Monday, September 19th, 2011
Earlier today, the United Nations Foundation announced Shot@Life, a campaign to expand access to vaccines for children in developing countries. “Every 20 seconds, a child dies from a disease that could have been prevented by a vaccine,” said Peg Willingham, Executive Director of Shot@Life.
The campaign hopes to teach Americans about the success of childhood vaccines as a cost-effective way to save lives and, in return, have them advocate for and donate vaccines to children in need.
Each year, 1.7 million children under the age of 5 die from vaccine-preventable diseases, according to the World Health Organization. But vaccines have already proven successful in drastically decreasing the number of deaths from measles and polio. Increased education about and accessibility to vaccines can save the lives of millions of more children.
For more information about Shot@Life, visit ShotatLife.org.
Read more about vaccines on Parents.com:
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Tuesday, April 27th, 2010
This is National Infant Immunization Week, commemorated by the Centers for Disease Control and Prevention to stress the importance of vaccinations. This year there’s a new component: the Protect Tomorrow campaign. The point of this campaign, launched by the American Academy of Pediatrics, is to remind parents of the diseases that once wreaked so much havoc in the lives of children—ones like mumps, measles, and diphtheria—which are all nearly eradicated, but could easily resurface in a big way if we don’t immunize our kids.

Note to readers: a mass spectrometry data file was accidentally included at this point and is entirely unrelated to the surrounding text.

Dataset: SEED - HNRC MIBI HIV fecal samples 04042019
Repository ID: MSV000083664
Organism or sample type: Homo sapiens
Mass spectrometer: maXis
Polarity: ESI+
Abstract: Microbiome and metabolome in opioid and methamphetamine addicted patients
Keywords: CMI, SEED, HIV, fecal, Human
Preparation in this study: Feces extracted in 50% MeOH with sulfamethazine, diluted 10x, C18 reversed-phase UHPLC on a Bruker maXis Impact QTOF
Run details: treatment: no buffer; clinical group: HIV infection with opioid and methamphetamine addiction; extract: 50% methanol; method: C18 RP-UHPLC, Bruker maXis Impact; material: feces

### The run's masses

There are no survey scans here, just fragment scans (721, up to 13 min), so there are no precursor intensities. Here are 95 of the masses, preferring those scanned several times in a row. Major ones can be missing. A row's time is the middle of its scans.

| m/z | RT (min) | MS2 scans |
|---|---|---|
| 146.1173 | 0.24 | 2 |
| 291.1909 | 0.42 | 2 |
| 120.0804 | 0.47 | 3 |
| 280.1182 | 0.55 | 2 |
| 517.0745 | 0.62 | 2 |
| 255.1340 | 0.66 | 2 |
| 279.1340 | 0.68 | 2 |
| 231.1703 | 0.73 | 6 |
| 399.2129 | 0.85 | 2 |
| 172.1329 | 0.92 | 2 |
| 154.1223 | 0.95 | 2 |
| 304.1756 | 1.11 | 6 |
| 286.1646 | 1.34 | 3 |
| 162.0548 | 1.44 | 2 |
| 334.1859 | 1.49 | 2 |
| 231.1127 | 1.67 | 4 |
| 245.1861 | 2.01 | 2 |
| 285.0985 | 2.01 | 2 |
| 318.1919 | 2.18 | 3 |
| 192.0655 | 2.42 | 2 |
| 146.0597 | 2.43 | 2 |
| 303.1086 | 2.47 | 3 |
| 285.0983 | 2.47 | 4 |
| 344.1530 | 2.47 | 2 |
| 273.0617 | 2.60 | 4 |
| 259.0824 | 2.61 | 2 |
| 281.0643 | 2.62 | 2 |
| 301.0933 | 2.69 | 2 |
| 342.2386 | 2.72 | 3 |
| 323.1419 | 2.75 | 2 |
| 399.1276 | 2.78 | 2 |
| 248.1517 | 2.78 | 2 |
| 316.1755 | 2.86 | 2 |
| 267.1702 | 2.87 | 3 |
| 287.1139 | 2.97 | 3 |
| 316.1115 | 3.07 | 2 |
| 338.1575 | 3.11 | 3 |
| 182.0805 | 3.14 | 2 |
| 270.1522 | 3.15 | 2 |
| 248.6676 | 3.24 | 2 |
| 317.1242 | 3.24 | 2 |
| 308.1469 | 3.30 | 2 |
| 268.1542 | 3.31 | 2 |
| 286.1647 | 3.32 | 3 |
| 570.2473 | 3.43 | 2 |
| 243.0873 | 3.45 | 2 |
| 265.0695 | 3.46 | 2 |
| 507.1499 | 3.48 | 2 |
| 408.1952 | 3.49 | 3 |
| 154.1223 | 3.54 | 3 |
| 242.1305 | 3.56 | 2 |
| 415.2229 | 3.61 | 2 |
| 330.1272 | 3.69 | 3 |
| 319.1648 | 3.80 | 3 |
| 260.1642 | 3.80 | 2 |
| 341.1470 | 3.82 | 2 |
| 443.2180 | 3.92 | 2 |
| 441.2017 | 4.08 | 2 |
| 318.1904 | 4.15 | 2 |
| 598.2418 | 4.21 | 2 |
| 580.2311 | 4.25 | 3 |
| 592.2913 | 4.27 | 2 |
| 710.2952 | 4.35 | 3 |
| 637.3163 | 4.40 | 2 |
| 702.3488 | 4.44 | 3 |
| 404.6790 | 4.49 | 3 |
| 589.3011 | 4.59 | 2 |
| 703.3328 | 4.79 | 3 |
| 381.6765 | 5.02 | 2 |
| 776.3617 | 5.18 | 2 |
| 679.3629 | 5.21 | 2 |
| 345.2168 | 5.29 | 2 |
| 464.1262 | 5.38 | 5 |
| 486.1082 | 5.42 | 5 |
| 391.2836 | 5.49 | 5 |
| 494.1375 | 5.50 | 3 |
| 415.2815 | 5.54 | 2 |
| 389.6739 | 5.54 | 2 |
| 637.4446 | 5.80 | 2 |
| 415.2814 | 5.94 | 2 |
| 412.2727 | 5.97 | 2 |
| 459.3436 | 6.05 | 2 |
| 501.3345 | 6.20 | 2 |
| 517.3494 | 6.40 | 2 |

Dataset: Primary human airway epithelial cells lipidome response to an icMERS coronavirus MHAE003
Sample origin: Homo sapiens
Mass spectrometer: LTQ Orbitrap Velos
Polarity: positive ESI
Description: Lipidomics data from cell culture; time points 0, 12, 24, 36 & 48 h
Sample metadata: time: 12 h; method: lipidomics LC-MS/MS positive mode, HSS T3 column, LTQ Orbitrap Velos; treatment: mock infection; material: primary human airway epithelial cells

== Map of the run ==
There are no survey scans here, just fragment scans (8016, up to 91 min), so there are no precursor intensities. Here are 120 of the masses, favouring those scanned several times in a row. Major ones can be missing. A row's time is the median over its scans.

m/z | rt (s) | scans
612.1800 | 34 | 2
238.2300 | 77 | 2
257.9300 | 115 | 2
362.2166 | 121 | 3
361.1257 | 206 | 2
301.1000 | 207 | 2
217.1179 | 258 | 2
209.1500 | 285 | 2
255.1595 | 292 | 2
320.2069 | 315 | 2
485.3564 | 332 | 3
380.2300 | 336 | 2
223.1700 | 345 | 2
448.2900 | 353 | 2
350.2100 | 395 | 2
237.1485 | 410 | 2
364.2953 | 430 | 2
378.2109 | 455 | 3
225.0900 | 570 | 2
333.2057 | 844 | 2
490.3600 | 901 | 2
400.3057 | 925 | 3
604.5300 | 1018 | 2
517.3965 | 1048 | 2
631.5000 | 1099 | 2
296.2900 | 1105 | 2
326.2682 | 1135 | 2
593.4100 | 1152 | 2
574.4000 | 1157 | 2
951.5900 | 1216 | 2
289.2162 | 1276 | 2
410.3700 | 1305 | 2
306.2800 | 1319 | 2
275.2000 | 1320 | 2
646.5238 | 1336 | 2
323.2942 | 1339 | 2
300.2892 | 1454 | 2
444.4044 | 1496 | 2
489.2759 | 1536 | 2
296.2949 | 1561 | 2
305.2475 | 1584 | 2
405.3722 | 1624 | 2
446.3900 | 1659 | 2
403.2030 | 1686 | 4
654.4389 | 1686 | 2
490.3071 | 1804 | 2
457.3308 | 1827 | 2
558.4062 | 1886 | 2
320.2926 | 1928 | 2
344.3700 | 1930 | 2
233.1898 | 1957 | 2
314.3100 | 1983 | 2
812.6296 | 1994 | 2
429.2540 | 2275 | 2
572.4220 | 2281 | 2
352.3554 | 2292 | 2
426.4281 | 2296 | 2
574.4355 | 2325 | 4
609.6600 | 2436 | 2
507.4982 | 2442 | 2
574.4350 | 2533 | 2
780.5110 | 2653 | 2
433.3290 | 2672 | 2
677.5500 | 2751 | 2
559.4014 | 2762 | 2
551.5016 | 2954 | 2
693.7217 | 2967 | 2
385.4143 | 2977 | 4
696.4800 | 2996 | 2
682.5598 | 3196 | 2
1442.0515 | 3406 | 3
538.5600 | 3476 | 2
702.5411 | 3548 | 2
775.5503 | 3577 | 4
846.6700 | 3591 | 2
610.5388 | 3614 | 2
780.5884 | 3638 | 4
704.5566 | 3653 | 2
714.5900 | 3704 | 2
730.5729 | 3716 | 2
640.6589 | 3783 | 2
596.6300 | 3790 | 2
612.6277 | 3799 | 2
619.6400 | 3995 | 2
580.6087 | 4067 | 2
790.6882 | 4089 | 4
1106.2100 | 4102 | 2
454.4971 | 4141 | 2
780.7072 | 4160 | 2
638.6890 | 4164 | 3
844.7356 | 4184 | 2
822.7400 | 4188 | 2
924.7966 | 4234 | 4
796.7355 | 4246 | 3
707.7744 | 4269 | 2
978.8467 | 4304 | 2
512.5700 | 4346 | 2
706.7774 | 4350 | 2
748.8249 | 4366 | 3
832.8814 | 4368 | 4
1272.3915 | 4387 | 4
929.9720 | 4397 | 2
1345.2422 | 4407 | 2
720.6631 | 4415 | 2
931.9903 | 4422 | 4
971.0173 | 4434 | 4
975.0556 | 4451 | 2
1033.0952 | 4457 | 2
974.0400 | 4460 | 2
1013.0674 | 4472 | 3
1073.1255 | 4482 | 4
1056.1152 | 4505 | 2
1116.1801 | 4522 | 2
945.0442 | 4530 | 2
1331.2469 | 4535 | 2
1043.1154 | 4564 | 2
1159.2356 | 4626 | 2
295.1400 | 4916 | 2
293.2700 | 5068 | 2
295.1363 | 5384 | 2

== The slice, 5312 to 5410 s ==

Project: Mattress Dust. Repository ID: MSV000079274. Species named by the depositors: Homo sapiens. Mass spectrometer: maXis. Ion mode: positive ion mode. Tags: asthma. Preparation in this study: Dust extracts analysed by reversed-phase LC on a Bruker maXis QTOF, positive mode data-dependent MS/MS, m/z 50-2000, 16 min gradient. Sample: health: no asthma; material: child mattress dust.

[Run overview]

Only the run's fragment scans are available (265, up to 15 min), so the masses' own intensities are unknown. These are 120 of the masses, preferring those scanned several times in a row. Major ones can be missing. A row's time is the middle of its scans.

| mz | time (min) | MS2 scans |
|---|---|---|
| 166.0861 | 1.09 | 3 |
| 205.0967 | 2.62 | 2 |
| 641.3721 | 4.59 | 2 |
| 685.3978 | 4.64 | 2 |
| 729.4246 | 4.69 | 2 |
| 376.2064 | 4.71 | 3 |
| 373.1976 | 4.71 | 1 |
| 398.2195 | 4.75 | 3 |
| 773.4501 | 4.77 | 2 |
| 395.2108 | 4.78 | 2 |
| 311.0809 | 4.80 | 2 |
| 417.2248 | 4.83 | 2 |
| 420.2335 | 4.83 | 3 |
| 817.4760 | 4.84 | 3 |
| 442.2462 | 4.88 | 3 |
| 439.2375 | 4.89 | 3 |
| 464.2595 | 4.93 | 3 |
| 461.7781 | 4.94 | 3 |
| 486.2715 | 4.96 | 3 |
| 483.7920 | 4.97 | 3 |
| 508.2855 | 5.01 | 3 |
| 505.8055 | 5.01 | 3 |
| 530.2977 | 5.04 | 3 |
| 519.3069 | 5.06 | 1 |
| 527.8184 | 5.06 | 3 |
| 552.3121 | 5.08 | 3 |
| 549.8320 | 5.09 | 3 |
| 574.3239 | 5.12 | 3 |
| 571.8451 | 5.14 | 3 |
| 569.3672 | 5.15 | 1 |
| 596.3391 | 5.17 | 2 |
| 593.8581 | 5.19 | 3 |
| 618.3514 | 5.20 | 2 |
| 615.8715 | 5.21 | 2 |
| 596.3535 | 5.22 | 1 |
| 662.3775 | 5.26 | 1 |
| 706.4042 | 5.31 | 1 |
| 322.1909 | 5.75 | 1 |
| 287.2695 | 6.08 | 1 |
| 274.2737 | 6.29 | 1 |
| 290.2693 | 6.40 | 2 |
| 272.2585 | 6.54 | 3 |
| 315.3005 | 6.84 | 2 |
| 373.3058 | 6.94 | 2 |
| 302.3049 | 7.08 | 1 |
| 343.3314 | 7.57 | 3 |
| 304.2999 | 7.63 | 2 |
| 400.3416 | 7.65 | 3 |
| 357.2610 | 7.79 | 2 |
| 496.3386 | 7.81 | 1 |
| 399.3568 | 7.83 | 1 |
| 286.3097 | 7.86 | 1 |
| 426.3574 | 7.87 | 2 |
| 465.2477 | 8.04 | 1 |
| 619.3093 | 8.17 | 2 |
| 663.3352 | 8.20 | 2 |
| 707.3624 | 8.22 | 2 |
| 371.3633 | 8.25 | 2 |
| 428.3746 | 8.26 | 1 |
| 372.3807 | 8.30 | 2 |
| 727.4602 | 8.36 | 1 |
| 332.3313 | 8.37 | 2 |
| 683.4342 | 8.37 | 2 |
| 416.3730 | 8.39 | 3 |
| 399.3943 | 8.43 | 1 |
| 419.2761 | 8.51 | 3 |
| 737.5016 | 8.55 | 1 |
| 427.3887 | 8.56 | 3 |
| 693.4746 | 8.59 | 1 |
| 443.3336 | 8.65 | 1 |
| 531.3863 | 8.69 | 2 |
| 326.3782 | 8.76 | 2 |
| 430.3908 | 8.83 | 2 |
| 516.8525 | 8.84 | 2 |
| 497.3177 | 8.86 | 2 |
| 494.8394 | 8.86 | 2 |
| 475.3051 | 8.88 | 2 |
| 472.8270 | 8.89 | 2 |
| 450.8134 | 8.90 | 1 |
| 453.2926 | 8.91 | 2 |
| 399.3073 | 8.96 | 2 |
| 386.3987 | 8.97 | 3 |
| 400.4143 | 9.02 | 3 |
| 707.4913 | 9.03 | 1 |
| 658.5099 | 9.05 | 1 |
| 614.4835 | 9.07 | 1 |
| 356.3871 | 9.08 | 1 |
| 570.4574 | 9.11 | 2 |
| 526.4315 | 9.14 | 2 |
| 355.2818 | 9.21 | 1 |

One of our advisors, pediatrician Alanna Levine, M.D., is a big supporter of Protect Tomorrow. “I feel especially connected to this project because my father suffered from polio as a child,” she told us. “His story of being 13 years old and sitting in a glass cubicle, watching the man next to him die, has had a huge impact on me, and I hope it will do the same for parents who have concerns about vaccinating their own children.”
We at Parents stay on top of the research on vaccines. We understand the fears mothers and fathers have. And we realize that all of the conflicting advice out there can be unnerving. But ultimately, we emphasize that all approved vaccines are safe for healthy children. To this end, we’re running a story in our May issue called “Vaccines: Getting to the Point.” It’s a thoroughly reported examination of the theories and myths that still abound on the topic, and it may put to rest a few of your own.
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AAP, Alanna Levine, CDC, diphtheria, immunizations, M.D., measles, mumps, National Infant Immunization Week, Protect Tomorrow, vaccines | Categories:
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